But realizing that dream may require sacrificing some of today for a better tomorrow. The goals are as varied as individuals themselves and the means through which those ends can be achieved. “Tomorrow” may involve a second home, travel, or a comfortable retirement. It could mean helping children pay for higher education, their wedding, or their home. And of course it could be a hedge against the unexpected.
Individual investors have to develop the discipline of setting aside money through some kind of vehicle if they want to arrive at their goals and realize their dreams. Those means could be as simple as establishing a savings account or an interest-bearing certificate of deposit, or certain types of insurance during one’s working career. It could be as complex and volatile as the stock or bond markets, or speculating in commodity trading – especially futures – once the investor is more established.
Personal savings involves more than putting aside funds for tomorrow. It means utilizing credit and mortgages, as well as learning how to budget cash for both short and long terms. It means getting a basic understanding of the confusing, multiple parts of income, gift, and estate tax laws. It means setting up the beginnings of a retirement plan, whether that plan is provided by an employer or not, and understanding social security as part of that plan. As for investing, it is important to be able to read financial statements, ratios, and other measurements of the health of a business. Insurance also plays a role in the world of savings and investing – universal life, term, and perhaps long term care. I will cover savings, the markets and insurance in depth in Chapters 1, 2, and 9.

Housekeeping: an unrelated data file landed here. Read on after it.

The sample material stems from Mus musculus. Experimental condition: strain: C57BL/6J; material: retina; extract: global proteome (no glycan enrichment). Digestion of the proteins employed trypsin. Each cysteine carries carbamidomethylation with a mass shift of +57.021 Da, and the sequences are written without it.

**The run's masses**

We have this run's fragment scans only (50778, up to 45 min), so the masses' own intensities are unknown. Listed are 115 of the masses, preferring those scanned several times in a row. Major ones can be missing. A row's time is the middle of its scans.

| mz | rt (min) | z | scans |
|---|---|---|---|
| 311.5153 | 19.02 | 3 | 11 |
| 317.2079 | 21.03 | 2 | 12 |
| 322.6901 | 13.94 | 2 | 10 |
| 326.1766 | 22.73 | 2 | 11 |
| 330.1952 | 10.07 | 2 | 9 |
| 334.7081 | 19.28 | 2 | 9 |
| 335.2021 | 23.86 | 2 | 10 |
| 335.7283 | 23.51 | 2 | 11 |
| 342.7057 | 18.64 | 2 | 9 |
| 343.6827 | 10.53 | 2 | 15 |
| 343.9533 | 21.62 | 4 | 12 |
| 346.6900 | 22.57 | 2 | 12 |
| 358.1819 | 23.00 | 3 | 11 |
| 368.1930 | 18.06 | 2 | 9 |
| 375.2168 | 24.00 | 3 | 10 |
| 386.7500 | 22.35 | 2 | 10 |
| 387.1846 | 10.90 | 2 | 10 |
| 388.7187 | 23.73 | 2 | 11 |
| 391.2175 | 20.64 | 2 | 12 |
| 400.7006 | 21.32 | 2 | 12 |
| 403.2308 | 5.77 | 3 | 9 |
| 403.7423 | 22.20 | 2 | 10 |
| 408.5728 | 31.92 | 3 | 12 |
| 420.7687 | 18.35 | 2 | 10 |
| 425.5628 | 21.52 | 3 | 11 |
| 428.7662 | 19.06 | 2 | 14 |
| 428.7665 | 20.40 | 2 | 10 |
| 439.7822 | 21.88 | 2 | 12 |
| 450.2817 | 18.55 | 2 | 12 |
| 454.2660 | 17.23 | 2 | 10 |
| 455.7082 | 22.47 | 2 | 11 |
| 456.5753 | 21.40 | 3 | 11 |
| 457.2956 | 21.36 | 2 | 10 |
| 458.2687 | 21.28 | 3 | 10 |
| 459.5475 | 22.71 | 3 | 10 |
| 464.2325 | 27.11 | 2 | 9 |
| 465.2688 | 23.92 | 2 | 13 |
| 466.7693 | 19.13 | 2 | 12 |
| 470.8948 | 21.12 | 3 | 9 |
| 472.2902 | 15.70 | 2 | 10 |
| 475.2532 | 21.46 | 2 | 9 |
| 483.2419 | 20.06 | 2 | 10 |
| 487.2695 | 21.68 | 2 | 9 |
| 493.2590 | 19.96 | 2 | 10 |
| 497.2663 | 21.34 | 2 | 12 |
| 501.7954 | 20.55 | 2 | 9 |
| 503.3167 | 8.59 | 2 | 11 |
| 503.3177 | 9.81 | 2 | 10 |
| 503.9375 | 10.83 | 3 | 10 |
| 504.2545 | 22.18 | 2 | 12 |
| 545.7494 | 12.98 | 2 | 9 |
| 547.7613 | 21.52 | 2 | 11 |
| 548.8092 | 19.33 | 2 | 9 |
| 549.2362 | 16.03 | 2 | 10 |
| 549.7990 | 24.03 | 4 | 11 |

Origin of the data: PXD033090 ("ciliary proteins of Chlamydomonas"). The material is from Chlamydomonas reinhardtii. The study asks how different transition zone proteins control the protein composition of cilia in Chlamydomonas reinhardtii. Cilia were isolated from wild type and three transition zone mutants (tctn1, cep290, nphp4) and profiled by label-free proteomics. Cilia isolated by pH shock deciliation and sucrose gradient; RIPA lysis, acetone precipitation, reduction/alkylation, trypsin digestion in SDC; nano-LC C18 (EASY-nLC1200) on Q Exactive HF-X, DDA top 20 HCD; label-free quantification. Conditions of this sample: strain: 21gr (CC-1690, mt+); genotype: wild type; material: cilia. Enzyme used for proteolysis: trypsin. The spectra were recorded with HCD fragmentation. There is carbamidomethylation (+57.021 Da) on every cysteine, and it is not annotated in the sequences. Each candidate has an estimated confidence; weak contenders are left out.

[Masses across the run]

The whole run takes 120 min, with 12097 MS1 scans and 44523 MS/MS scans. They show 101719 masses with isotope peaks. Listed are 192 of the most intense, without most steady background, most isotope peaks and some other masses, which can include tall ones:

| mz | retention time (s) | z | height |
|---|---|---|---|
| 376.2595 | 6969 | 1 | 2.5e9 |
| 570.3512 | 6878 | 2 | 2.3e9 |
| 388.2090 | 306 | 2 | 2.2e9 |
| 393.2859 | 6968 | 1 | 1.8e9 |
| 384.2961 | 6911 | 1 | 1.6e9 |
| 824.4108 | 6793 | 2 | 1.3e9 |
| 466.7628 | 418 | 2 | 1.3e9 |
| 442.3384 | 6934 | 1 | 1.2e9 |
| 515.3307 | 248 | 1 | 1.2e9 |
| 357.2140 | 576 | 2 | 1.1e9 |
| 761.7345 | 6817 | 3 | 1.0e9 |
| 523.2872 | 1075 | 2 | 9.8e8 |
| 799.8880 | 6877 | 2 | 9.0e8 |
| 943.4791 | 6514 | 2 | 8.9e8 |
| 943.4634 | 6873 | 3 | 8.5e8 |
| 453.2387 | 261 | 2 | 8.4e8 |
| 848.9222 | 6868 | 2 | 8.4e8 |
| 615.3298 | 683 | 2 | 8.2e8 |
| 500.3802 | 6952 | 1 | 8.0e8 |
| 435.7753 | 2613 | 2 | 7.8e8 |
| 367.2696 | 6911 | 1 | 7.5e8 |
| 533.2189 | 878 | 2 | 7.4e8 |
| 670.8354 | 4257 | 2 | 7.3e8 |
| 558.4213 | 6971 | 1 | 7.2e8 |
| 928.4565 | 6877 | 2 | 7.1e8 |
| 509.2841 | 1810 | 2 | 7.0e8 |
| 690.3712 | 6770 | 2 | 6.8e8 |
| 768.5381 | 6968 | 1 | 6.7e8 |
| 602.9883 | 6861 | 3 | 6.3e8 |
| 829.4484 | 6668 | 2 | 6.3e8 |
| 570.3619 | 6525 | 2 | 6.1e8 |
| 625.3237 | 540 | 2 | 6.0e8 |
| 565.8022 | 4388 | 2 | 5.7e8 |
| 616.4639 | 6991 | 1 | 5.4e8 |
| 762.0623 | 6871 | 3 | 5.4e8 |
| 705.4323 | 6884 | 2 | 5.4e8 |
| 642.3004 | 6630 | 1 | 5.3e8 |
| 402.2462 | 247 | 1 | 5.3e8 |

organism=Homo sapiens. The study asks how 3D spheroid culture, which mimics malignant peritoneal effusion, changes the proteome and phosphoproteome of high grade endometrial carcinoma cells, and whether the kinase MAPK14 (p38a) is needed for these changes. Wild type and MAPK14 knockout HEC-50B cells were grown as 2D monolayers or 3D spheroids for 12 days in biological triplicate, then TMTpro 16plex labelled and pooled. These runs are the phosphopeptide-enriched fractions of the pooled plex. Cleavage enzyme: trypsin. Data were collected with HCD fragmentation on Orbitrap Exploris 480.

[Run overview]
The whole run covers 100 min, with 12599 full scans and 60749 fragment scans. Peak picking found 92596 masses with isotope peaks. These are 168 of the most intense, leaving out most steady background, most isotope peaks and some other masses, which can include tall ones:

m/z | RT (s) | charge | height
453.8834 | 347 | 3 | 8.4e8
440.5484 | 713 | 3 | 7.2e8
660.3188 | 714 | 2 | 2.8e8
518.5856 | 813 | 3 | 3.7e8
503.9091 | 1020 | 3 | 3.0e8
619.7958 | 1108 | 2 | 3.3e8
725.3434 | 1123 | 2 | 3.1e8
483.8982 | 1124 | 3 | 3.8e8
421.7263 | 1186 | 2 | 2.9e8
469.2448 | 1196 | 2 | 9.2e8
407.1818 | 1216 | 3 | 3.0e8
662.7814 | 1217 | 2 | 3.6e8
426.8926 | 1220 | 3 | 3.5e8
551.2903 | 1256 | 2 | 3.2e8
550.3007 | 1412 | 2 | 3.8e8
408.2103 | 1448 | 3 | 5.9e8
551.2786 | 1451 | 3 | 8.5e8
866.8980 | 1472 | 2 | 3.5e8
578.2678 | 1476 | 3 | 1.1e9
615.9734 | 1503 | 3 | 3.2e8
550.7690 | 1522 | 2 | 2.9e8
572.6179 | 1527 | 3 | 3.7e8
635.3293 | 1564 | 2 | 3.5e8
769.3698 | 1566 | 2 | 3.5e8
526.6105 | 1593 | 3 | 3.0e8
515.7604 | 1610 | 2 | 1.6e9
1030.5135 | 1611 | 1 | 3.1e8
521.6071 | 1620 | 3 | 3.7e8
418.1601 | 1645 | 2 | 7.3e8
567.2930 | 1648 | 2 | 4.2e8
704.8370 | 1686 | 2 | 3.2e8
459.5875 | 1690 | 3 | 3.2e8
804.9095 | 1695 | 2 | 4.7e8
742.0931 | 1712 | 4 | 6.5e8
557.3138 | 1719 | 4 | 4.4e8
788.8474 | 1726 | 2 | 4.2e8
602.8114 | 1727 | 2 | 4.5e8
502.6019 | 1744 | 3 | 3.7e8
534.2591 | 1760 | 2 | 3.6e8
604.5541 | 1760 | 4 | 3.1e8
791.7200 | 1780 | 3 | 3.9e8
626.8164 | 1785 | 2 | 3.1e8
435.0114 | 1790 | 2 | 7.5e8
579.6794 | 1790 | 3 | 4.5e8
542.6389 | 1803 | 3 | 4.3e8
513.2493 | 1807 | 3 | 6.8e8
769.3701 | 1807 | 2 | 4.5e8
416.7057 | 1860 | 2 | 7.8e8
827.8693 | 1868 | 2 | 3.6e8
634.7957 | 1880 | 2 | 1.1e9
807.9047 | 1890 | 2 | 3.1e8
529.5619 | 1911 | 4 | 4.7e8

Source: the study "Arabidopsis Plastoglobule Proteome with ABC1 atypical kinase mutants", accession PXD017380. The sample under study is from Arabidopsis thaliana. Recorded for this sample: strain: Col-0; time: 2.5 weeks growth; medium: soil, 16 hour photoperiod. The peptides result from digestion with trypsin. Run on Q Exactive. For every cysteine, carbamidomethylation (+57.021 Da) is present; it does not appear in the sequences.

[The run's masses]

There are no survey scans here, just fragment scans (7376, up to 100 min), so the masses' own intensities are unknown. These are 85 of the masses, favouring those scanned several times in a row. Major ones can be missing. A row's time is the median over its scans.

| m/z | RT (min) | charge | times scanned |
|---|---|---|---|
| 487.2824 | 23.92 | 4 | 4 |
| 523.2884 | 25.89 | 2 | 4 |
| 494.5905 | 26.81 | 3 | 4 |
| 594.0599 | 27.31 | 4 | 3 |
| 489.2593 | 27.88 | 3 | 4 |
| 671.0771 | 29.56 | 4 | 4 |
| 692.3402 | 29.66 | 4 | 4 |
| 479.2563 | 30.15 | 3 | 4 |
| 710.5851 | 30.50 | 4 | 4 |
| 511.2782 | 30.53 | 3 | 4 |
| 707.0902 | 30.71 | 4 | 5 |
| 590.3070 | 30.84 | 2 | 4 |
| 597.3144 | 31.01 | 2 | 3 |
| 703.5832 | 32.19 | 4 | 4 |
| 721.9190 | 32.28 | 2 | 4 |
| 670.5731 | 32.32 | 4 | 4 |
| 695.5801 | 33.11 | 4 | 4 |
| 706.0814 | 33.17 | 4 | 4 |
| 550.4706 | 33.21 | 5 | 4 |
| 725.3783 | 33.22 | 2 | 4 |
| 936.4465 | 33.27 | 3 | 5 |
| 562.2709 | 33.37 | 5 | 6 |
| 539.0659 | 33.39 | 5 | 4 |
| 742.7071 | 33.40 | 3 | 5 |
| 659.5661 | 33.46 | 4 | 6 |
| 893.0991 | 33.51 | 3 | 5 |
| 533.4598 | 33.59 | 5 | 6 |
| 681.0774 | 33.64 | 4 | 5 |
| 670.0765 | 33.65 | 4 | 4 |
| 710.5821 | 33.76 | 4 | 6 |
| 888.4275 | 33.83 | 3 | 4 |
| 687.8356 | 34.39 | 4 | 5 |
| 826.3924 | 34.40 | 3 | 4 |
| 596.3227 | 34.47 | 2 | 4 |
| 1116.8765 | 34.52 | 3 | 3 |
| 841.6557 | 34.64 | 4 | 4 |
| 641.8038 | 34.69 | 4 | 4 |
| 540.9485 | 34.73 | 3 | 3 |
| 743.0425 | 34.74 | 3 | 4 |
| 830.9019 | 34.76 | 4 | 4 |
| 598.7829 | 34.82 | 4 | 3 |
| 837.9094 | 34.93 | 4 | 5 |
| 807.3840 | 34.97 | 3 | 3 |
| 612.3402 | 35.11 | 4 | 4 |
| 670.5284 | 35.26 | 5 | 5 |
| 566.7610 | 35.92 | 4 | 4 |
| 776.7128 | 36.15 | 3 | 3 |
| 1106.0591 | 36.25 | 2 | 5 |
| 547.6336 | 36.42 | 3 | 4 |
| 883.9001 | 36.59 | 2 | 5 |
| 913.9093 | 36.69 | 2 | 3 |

An individual might think that the personal strategies available to him or her are unique and different from those employed by businesses. However, they are, in reality, very nearly identical. Finance in the corporate world has more sophisticated jargon that could seem alien or confusing to the individual investor, but in essence the strategies for both are the same when you strip away that jargon. The bottom line then becomes – whether considering a multinational corporation or a family – it is necessary to take some earnings and put them in a safe place in order to justify risk and sacrifice. And both types of entities have to look at diversifying at some point. That’s where a good financial planner comes in, one whom an individual can trust to allocate his or her funds to both the secure and the risky for a best rate of return. Of course, in the corporate world, the return would be to investors.
In this book I will explore some of the best strategies I have found in my research, practice and teaching for navigating the world of personal finance.